Hollywood’s female star images were created, promoted, and sold to the public. Besides offering models of womanhood, Stanwick held a position as a female star in the male-controlled film industry, and her image shifted from the start of her career in 1930 until her final television performance in a continuing-character series in 1969. This paper takes a different look at star studies, as they are conventionally approached within the discipline of film studies. In this paper, a historical approach is used that examines stars not just as ‘images’ but also as part of a film’s production, distribution, exhibition, and consumption process. The historical approach is used to develop the dominant approach of examining stars as images. An understanding of the historical and industrial processes behind the construction of star images provides a better knowledge of the fashionability of stars. In writing this paper I therefore relied on materials found in various papers, fan magazines, and newspapers. The analysis of these materials demonstrates the relationship between Stanwyck’s image and the cultural and industrial events or trends of the time by locating the image in its original context.

A star image is generally considered as a cluster of signs and meanings that circulate across and outside of films. According to Richard Dyer, these images are highly manipulated texts that have been fabricated. A star can therefore only be known through media texts such as films, fan magazines, papers, etc. A star image encompasses various distinct “identities” such as the “real” biographical person (i.e. Stanwyck was born Ruby Stevens), the performer (who uses his or her expertise to impersonate a character), the type that the star plays across films (i.e. the “gutsy, self-reliant” women Stanwyck played), and the characters (i.e. Phyllis Dietrichson in Double Indemnity).

One of the attractions of a star image is the search for the “real person” behind the media-constructed façade but, according to Dyer, it is impossible to know this “real person.”3 Consequently, when discussing a star’s off-screen life, for example, this refers to a mediated discourse about what the star does when he or she is not performing in a film. A star’s private life should therefore be considered the star’s public private life.

In Stanwyck’s long career in the public eye it is possible to see shifting perspectives of female identity and shifts in image. She achieved prominence in 1930 as a film star and her film career lasted until 1964, after which she continued a healthy career in television. The length of her career is intriguing, as well as Stanwyck’s continuous popularity enjoyed over several decades and her serene transition from film to television.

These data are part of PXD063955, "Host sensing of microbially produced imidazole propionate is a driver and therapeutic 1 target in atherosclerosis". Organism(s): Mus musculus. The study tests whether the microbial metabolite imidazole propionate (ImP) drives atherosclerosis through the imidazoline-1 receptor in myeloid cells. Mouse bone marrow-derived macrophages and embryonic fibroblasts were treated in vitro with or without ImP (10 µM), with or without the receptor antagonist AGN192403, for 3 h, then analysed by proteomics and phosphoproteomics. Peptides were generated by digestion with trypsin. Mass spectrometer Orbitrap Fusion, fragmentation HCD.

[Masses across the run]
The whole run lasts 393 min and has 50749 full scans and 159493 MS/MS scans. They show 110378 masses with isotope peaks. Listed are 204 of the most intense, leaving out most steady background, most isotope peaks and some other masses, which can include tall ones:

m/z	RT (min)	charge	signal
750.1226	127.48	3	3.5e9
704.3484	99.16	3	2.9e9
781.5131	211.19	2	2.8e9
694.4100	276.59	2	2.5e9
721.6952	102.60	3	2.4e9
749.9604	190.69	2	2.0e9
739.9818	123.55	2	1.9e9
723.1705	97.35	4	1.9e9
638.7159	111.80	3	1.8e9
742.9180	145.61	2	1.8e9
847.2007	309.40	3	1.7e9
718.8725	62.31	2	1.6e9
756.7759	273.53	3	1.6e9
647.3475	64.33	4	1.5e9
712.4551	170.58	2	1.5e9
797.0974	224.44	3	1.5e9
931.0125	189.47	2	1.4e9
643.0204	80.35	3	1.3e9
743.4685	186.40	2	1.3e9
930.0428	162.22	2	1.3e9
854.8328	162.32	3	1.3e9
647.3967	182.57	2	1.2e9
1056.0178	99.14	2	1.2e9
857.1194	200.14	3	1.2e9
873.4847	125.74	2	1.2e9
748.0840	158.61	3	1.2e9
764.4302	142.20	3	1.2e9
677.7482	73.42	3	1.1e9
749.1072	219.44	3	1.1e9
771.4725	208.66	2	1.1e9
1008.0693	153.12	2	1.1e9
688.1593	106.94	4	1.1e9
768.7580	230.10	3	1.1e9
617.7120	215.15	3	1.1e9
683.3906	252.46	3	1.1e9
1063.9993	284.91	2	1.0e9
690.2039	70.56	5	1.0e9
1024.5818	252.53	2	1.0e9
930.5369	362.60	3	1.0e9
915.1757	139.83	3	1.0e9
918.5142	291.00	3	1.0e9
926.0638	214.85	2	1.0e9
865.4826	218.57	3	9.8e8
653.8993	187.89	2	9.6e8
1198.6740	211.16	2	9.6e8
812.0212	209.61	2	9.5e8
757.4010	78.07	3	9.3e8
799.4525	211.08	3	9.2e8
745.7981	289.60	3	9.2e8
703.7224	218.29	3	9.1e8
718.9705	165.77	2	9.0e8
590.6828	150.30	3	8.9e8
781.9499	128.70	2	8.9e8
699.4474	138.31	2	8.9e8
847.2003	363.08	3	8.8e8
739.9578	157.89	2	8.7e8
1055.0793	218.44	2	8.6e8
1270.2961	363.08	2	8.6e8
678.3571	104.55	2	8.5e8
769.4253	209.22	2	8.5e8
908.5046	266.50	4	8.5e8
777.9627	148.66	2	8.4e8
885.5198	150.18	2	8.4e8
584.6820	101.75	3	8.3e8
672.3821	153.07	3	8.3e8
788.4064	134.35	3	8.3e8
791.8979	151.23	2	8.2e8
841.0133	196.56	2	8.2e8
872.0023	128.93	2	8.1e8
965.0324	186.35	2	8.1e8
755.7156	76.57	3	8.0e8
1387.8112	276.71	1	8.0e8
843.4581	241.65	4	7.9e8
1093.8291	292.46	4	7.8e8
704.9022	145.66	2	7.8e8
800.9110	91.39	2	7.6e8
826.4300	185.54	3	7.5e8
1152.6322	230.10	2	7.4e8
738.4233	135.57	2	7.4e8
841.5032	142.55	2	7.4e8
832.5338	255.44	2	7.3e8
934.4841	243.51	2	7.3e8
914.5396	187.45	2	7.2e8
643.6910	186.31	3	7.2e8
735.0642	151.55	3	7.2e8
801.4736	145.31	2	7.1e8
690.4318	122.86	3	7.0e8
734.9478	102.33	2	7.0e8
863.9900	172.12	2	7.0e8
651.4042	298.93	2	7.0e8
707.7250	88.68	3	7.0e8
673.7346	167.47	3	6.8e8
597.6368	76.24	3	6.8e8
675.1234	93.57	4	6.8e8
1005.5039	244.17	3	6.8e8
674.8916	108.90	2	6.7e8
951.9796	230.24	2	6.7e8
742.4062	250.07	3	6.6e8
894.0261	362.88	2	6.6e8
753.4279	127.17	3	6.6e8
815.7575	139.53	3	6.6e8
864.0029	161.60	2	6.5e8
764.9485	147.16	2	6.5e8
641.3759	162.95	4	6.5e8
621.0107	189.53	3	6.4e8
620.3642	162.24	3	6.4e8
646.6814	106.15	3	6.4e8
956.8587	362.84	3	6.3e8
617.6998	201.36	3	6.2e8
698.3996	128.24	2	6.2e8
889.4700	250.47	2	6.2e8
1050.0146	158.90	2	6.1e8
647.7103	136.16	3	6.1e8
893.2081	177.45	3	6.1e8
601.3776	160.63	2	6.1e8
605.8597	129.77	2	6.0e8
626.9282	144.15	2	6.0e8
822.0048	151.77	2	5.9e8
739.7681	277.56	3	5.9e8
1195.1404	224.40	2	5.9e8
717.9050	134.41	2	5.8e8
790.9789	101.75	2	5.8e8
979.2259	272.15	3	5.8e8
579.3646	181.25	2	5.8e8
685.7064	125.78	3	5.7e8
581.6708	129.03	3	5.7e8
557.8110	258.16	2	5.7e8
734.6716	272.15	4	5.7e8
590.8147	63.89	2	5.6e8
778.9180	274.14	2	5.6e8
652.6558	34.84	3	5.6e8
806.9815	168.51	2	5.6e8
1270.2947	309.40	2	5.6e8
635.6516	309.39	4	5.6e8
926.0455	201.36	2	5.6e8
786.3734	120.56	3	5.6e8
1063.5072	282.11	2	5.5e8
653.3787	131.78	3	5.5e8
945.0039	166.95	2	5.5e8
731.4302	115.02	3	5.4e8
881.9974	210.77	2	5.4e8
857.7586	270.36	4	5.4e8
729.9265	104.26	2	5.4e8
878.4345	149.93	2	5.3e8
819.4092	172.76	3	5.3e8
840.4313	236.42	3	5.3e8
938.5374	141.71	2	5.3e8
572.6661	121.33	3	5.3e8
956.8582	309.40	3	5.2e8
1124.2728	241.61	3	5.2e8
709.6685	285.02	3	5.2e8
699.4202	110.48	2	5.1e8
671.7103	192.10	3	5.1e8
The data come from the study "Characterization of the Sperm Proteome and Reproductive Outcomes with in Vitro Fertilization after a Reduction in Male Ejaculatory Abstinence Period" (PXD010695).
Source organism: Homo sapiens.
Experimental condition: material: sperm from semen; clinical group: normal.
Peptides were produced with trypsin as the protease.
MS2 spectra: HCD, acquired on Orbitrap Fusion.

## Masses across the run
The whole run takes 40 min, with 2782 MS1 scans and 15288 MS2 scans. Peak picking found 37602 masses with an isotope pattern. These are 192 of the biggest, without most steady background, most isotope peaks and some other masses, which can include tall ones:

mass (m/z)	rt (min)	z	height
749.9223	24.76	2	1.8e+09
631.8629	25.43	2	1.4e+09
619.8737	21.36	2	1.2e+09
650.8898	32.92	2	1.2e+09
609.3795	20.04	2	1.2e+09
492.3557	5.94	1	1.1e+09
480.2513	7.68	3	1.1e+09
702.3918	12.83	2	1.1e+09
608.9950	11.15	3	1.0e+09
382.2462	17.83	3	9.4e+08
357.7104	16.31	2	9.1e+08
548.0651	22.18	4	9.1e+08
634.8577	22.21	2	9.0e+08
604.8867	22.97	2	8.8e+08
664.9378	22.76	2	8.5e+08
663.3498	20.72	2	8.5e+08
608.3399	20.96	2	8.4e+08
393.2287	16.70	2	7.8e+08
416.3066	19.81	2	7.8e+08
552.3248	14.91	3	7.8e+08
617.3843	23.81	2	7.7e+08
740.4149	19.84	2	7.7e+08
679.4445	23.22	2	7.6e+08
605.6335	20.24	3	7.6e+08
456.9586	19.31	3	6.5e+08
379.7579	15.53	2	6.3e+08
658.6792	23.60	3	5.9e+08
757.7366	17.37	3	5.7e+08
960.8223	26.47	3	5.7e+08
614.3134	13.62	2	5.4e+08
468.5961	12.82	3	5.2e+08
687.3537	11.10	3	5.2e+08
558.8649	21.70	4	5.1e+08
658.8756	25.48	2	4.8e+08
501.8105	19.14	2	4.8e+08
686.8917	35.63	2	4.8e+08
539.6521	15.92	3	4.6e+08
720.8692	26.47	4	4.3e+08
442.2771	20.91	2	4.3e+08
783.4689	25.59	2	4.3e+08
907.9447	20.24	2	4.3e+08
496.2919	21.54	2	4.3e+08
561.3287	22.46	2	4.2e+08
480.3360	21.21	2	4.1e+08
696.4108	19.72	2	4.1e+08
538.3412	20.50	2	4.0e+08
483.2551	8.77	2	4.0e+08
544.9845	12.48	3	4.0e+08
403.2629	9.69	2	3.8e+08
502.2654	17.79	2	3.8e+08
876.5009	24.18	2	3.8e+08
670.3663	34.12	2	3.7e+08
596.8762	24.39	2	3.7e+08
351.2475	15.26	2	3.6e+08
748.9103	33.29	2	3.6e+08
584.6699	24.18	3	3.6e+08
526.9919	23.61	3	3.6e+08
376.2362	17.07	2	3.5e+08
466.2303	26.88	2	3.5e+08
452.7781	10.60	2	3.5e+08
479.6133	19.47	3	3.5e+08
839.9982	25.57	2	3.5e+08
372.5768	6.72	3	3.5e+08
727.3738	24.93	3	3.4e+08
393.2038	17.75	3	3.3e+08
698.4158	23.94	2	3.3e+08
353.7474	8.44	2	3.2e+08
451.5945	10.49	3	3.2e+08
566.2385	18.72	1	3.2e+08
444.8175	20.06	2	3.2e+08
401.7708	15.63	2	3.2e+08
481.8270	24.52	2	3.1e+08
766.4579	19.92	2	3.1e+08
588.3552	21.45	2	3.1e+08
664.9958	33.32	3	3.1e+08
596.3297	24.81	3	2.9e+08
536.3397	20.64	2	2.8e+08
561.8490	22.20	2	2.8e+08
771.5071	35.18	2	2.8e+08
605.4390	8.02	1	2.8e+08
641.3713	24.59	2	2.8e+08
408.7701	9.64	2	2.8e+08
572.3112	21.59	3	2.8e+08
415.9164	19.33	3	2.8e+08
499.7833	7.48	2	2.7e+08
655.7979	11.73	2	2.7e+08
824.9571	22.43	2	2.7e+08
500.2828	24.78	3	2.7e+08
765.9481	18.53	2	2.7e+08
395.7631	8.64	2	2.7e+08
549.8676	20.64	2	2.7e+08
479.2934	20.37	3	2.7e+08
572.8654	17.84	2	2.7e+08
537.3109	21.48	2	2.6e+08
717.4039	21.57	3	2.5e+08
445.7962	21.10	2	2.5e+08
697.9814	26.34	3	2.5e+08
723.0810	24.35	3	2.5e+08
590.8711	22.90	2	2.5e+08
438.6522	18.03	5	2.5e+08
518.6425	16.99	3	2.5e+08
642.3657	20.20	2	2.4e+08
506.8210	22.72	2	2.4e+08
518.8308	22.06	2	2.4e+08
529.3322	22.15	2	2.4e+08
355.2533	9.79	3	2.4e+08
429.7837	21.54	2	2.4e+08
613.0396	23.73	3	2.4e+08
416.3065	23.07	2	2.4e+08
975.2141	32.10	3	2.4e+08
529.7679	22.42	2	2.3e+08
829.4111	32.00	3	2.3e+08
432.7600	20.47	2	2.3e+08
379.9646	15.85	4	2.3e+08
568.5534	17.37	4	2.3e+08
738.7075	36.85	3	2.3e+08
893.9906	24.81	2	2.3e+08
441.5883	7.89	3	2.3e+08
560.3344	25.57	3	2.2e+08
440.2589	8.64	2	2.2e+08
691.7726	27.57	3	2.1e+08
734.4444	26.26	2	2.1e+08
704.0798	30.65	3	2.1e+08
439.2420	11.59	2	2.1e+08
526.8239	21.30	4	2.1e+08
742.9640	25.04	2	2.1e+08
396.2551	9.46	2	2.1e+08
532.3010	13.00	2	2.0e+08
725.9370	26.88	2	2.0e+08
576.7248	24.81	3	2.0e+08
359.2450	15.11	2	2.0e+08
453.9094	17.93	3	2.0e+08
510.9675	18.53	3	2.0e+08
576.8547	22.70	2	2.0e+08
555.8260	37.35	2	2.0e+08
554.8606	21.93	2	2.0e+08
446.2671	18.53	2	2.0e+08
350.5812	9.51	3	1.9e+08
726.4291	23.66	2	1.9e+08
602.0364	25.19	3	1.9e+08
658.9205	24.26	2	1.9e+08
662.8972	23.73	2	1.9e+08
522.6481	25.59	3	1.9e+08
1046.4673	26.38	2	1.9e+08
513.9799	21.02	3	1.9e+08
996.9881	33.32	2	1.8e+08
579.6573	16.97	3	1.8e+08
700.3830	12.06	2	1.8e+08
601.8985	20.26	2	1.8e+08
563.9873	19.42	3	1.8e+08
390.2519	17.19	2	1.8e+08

Stanwyck was also one of the first female performers to become freelance. This means that, more than contract stars, Stanwyck had to be more conscious of her image, but she would also have had more freedom to change it. Unlike most female film stars of her generation, Stanwyck was hardly ever promoted as glamorous or costumed in gowns that took attention away from her performance. More importantly, whereas Stanwyck was arguably as big a star as Bette Davis or Joan Crawford, less attention is paid to Stanwyck’s image and fashionability. Unlike Stanwick, Davis and Crawford were consciously fabricated as fashion icons with the help of, respectively, the great costume designers Orry-Kelly and Adrian, who took care of their on- and off-screen wardrobes under the watchful eyes of the studios.

Stanwick’s Shifting Career

From 1930 to 1934, Stanwyck was under contract to two studios simultaneously: Columbia and Warner Bros. During this period both studios created Stanwyck’s unique identity and the core elements of Stanwyck’s image were established: in reviews of and publicity for her early films, Stanwyck was variously named a “natural actress,” an “emotional actress,” and a “dramatic actress.” Since the “New Woman” of the 1920s, it was normal for young women to work between graduating from college and getting married.4 There was, however, a sexual division of labor. Traditional women’s work included domestic service, farm labor, and teaching. In the 1930s women also increasingly took on white-collar jobs such as secretary, typist, sales person, and journalist.5 This is addressed in the popular working-girl films which featured secretaries and sales girls as their heroines: Working Girls (Dorothy Arzner, 1931), Three on a Match (Mervin LeRoy, 1932) Wife vs. Secretary (Clarence Brown, 1936). While women were allowed to work in films, most films told women that “their only acceptable roles lay in marriage, family, and deference to men.”6 Therefore, female characters were often placed in supportive roles that ensured that the goals of Roosevelt’s New Deal were met.7 Female support, both on- and off-screen, was considered “key to male confidence” in these hard times.8

According to Robert Sklar, “Hollywood divided its enormous powers of persuasion to preserving the basic moral, social and economic tenets of traditional American culture.”9 During the 1930s, films provided cheap family entertainment and the average weekly film audience reached a record 85 million.10 While women were expected to conform to the traditional ideal of woman, they were also encouraged to be glamorous. According to Life magazine, the “uncivilized” and “unabashed slut” of the 1920s was replaced in the 1930s by the “glamour girl.”11 This girl was to “resemble as closely as possible the archetypal model represented by the leading movie actresses and the girls who pose in fashion ads.”12 Films and fan magazines became trendsetters for women’s fashion. Fashion layouts became regular features in fan magazines, and department stores stocked copies of the fashions worn in films.13 Similarly, stars endorsed cosmetics (particularly LUX soap and Max Factor make-up), which were often cheaper and thus more accessible to Depression-era women.